The Jesuits In Japan Analysis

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The Jesuits in Japan: An Attempt at Christian Conversion During the sixteenth century, an order of Roman Catholic religious men called the Jesuits attempted to convert the country of Japan to Christianity. Their efforts to accomplish this goal were first sparked by the Age of Discovery, followed by the Counter-Reformation of 1545, and then by Francis Xavier’s meeting with an exiled samurai from Japan. The Jesuit mission began with Francis Xavier’s entrance to Japan in 1549 and saw two more important Jesuit missionaries, Father Cosme de Torres and Alessandro Valignano, continue his work over the next thirty years to preach the word of God in order to convert as many people as possible. Consequently, Christianity was ultimately banned in Japan …show more content…
The arrangement that came from the Treaty of Tordesillas eventually led to the accidental arrival of Portuguese settlers in Japan in 1543, when a storm drove their trading ship onto the island of Tanegashima, where they were shortly followed by members of the Jesuits in 1549. A dispute between the Portuguese and Spanish then occurred over the attribution of Japan, and because neither countries were permitted to colonize it, whichever country gained the exclusive right to spread Christianity in Japan meant that they would also have the exclusive right to trade with Japan (Higashibaba, 2001, p. 73). The right to trade with Japan was on the shoulders of the Jesuits, and they now had to form a Christian following in Japan before the Spanish-sponsored Franciscans could, leading to years of effort and dedication to the conversion of Japanese …show more content…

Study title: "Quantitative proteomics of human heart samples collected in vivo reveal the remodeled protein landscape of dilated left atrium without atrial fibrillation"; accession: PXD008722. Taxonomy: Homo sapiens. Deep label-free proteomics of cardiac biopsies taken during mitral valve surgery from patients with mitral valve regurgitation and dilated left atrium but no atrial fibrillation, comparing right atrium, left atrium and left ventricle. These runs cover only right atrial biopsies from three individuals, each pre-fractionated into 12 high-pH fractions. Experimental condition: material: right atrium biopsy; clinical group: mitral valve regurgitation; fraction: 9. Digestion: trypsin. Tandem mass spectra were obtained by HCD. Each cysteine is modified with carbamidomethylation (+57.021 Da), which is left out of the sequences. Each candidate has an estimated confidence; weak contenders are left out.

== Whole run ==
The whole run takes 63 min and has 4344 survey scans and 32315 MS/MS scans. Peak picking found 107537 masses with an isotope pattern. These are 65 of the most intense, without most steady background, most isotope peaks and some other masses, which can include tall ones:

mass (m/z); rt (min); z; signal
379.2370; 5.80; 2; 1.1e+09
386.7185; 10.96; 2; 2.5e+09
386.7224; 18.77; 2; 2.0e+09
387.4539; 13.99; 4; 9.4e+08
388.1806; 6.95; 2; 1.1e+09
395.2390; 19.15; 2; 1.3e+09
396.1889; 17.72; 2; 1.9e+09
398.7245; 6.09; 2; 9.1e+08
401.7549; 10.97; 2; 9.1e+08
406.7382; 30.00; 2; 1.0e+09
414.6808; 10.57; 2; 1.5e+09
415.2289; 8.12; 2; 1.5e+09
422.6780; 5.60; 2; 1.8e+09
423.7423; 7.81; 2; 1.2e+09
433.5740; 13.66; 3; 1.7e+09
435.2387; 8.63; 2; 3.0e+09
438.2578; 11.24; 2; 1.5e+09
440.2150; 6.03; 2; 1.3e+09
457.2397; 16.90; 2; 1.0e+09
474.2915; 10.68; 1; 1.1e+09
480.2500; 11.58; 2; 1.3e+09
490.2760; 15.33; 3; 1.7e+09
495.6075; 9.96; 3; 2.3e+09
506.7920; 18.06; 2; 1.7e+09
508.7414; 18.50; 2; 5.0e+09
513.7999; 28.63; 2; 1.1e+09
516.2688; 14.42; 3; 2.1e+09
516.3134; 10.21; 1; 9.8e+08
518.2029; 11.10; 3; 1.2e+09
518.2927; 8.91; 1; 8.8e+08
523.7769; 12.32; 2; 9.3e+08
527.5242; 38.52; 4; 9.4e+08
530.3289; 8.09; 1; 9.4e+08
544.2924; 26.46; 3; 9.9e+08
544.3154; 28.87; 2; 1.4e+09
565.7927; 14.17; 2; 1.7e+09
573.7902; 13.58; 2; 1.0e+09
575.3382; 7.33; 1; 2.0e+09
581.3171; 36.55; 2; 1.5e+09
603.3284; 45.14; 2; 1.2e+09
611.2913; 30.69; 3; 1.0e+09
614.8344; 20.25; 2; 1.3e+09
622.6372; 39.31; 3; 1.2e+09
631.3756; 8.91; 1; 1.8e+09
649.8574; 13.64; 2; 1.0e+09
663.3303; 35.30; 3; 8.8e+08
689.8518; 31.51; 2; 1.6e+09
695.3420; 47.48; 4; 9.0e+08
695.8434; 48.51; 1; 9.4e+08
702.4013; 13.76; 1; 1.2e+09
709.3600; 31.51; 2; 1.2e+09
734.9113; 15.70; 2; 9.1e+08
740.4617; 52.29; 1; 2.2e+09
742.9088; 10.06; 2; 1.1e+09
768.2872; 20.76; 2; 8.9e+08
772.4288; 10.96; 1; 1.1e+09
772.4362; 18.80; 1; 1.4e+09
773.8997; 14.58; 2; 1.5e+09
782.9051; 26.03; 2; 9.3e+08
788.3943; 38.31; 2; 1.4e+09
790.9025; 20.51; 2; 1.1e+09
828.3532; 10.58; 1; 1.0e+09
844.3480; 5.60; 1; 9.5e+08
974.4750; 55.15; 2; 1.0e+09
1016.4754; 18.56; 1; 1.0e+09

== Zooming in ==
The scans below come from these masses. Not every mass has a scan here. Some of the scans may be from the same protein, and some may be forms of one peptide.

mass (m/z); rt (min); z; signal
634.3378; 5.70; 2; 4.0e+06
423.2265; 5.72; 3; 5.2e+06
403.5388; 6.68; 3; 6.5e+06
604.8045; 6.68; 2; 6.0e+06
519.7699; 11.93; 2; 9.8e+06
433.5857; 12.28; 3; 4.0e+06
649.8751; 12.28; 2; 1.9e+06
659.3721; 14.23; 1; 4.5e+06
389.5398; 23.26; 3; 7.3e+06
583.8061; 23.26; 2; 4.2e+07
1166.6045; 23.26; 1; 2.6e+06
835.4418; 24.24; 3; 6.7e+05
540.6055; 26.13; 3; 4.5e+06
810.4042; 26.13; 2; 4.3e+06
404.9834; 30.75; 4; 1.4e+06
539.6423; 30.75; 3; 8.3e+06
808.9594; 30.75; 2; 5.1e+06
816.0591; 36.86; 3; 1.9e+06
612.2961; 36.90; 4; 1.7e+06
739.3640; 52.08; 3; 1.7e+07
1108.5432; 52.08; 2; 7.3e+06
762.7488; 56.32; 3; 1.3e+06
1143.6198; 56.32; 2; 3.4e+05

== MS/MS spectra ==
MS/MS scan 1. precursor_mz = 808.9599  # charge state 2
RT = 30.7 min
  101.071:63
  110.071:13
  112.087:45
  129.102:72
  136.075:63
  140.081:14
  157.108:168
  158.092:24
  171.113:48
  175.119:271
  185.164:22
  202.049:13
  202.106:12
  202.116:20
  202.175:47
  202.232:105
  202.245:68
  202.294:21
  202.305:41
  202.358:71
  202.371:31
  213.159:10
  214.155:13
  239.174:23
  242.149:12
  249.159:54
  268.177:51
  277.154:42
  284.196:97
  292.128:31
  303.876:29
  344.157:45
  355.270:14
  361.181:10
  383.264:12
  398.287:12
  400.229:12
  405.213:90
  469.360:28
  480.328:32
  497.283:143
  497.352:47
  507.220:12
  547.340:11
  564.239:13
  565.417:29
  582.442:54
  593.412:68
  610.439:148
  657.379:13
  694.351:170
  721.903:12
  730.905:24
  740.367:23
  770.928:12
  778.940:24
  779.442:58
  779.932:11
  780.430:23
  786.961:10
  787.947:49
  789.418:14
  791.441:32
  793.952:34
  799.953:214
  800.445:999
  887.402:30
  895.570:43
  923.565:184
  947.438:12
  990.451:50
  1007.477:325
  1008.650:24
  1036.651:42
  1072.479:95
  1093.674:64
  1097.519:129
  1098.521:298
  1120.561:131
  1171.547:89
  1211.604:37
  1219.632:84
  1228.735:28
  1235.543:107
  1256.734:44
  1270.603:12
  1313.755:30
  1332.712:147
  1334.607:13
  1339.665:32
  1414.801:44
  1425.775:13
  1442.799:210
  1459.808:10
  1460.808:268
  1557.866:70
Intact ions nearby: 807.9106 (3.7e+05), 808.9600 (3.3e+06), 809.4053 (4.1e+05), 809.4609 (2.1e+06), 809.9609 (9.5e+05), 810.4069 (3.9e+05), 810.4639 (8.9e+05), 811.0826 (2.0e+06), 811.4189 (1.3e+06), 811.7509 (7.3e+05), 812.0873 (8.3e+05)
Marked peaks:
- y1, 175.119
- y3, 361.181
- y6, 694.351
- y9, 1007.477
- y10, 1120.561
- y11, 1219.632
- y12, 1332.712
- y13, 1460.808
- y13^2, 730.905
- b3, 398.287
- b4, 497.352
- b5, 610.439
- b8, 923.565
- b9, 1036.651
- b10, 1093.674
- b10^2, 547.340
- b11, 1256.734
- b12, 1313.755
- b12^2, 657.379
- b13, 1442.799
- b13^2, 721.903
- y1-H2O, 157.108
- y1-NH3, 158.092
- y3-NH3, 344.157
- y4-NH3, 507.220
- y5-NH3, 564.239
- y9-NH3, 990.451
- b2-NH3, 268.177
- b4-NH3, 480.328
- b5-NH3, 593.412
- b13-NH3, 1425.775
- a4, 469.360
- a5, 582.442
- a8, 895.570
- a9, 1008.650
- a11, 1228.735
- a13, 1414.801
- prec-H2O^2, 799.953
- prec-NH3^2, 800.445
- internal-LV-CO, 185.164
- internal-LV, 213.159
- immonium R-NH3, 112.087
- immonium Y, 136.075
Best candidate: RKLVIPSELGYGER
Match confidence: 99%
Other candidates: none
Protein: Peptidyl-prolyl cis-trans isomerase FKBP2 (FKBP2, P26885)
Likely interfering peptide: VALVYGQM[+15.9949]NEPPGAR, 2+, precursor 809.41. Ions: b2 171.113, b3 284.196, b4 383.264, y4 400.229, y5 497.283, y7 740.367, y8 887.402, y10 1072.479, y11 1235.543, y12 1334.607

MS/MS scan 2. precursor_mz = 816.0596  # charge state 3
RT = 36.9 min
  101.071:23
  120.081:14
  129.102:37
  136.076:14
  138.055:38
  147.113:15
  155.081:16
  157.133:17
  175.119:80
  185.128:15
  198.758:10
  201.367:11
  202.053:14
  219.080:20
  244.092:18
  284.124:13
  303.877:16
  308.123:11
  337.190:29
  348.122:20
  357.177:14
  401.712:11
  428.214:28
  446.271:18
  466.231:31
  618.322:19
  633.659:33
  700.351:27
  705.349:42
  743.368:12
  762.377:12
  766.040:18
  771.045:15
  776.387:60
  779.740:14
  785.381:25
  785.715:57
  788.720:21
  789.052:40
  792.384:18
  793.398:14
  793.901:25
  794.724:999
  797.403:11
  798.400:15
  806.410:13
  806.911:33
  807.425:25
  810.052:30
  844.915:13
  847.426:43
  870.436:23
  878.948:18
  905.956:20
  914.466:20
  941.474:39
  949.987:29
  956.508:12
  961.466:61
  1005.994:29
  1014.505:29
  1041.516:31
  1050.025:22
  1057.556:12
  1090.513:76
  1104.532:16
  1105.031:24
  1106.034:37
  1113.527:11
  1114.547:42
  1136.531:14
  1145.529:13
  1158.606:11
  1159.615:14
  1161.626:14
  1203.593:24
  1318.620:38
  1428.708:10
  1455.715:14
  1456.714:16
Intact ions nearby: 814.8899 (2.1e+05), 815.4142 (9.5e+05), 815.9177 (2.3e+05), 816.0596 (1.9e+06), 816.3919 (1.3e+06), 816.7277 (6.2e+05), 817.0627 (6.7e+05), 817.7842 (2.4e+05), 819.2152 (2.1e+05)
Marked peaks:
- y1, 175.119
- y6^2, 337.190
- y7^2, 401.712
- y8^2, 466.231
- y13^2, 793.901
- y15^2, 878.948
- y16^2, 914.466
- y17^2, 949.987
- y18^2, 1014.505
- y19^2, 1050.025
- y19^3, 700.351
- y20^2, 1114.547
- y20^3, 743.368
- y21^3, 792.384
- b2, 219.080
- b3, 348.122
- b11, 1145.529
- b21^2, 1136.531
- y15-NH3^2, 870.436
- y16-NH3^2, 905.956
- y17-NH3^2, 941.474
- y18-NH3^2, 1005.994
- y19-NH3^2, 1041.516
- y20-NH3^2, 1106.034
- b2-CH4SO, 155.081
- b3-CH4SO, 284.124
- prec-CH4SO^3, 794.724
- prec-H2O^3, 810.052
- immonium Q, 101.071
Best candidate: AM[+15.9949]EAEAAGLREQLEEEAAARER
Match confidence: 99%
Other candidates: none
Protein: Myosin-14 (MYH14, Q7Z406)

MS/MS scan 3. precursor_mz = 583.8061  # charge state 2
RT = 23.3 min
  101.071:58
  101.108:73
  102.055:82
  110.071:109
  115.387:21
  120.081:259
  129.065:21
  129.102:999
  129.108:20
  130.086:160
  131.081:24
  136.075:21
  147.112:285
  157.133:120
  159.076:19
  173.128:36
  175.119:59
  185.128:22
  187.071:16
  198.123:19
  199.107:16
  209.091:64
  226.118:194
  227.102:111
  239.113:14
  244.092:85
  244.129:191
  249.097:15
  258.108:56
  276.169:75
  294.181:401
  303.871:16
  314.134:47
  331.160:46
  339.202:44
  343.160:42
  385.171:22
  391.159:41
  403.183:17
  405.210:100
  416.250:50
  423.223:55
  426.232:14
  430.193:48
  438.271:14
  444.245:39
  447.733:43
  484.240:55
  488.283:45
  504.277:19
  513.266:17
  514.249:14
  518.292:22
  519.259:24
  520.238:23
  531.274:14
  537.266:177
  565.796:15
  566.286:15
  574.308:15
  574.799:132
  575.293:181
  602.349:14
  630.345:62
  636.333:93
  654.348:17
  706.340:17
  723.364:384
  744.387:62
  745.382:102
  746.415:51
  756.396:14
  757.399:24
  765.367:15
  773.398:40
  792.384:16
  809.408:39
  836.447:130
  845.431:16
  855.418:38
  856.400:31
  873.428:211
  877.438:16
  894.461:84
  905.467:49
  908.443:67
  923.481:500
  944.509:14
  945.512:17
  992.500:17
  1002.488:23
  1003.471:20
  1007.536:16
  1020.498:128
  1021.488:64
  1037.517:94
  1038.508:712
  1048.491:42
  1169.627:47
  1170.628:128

First, in 1587, Toyotomi Hideyoshi publicized his desire to ban Catholicism in Japan, which was put into effect by Tokugawa shogunate, the feudal Japanese military government, in 1614. Toyotomi Hideyoshi assumed power following the previous leader Oda Nobunaga and worked towards the goal of unifying Japan. Hideyoshi saw the Catholic Church in Japan as “not only a religion, but a political power intimately connected with the imperialistic expansion of Catholic countries like Portugal, Spain and other Western countries” (Manhattan, 1984, p. 97). He grew increasingly threatened by their activities and realized that Japanese Christian conversions would now have their loyalty lay with the Pope rather than with Japan which would result in them being “potentially disloyal to the Japanese civil rulers” (Manhattan, 1984, p. 97). Because Hideyoshi was so set on unifying Japan following years of civil war, these threats directly got in the way of his plans and led him to publicly condemn the Catholics, giving them 20 days to evacuate Japan. Christianity at this point was so deeply imbedded into Japanese society that it would take years to expel them. Following Hideyoshi’s death in 1598, Tokugawa Ieyasu succeeded ruling over Japan and became shogun, or military dictator, of the Tokugawa shogunate, and the country was now a unified “one state organization under a single military power” (Higashibaba,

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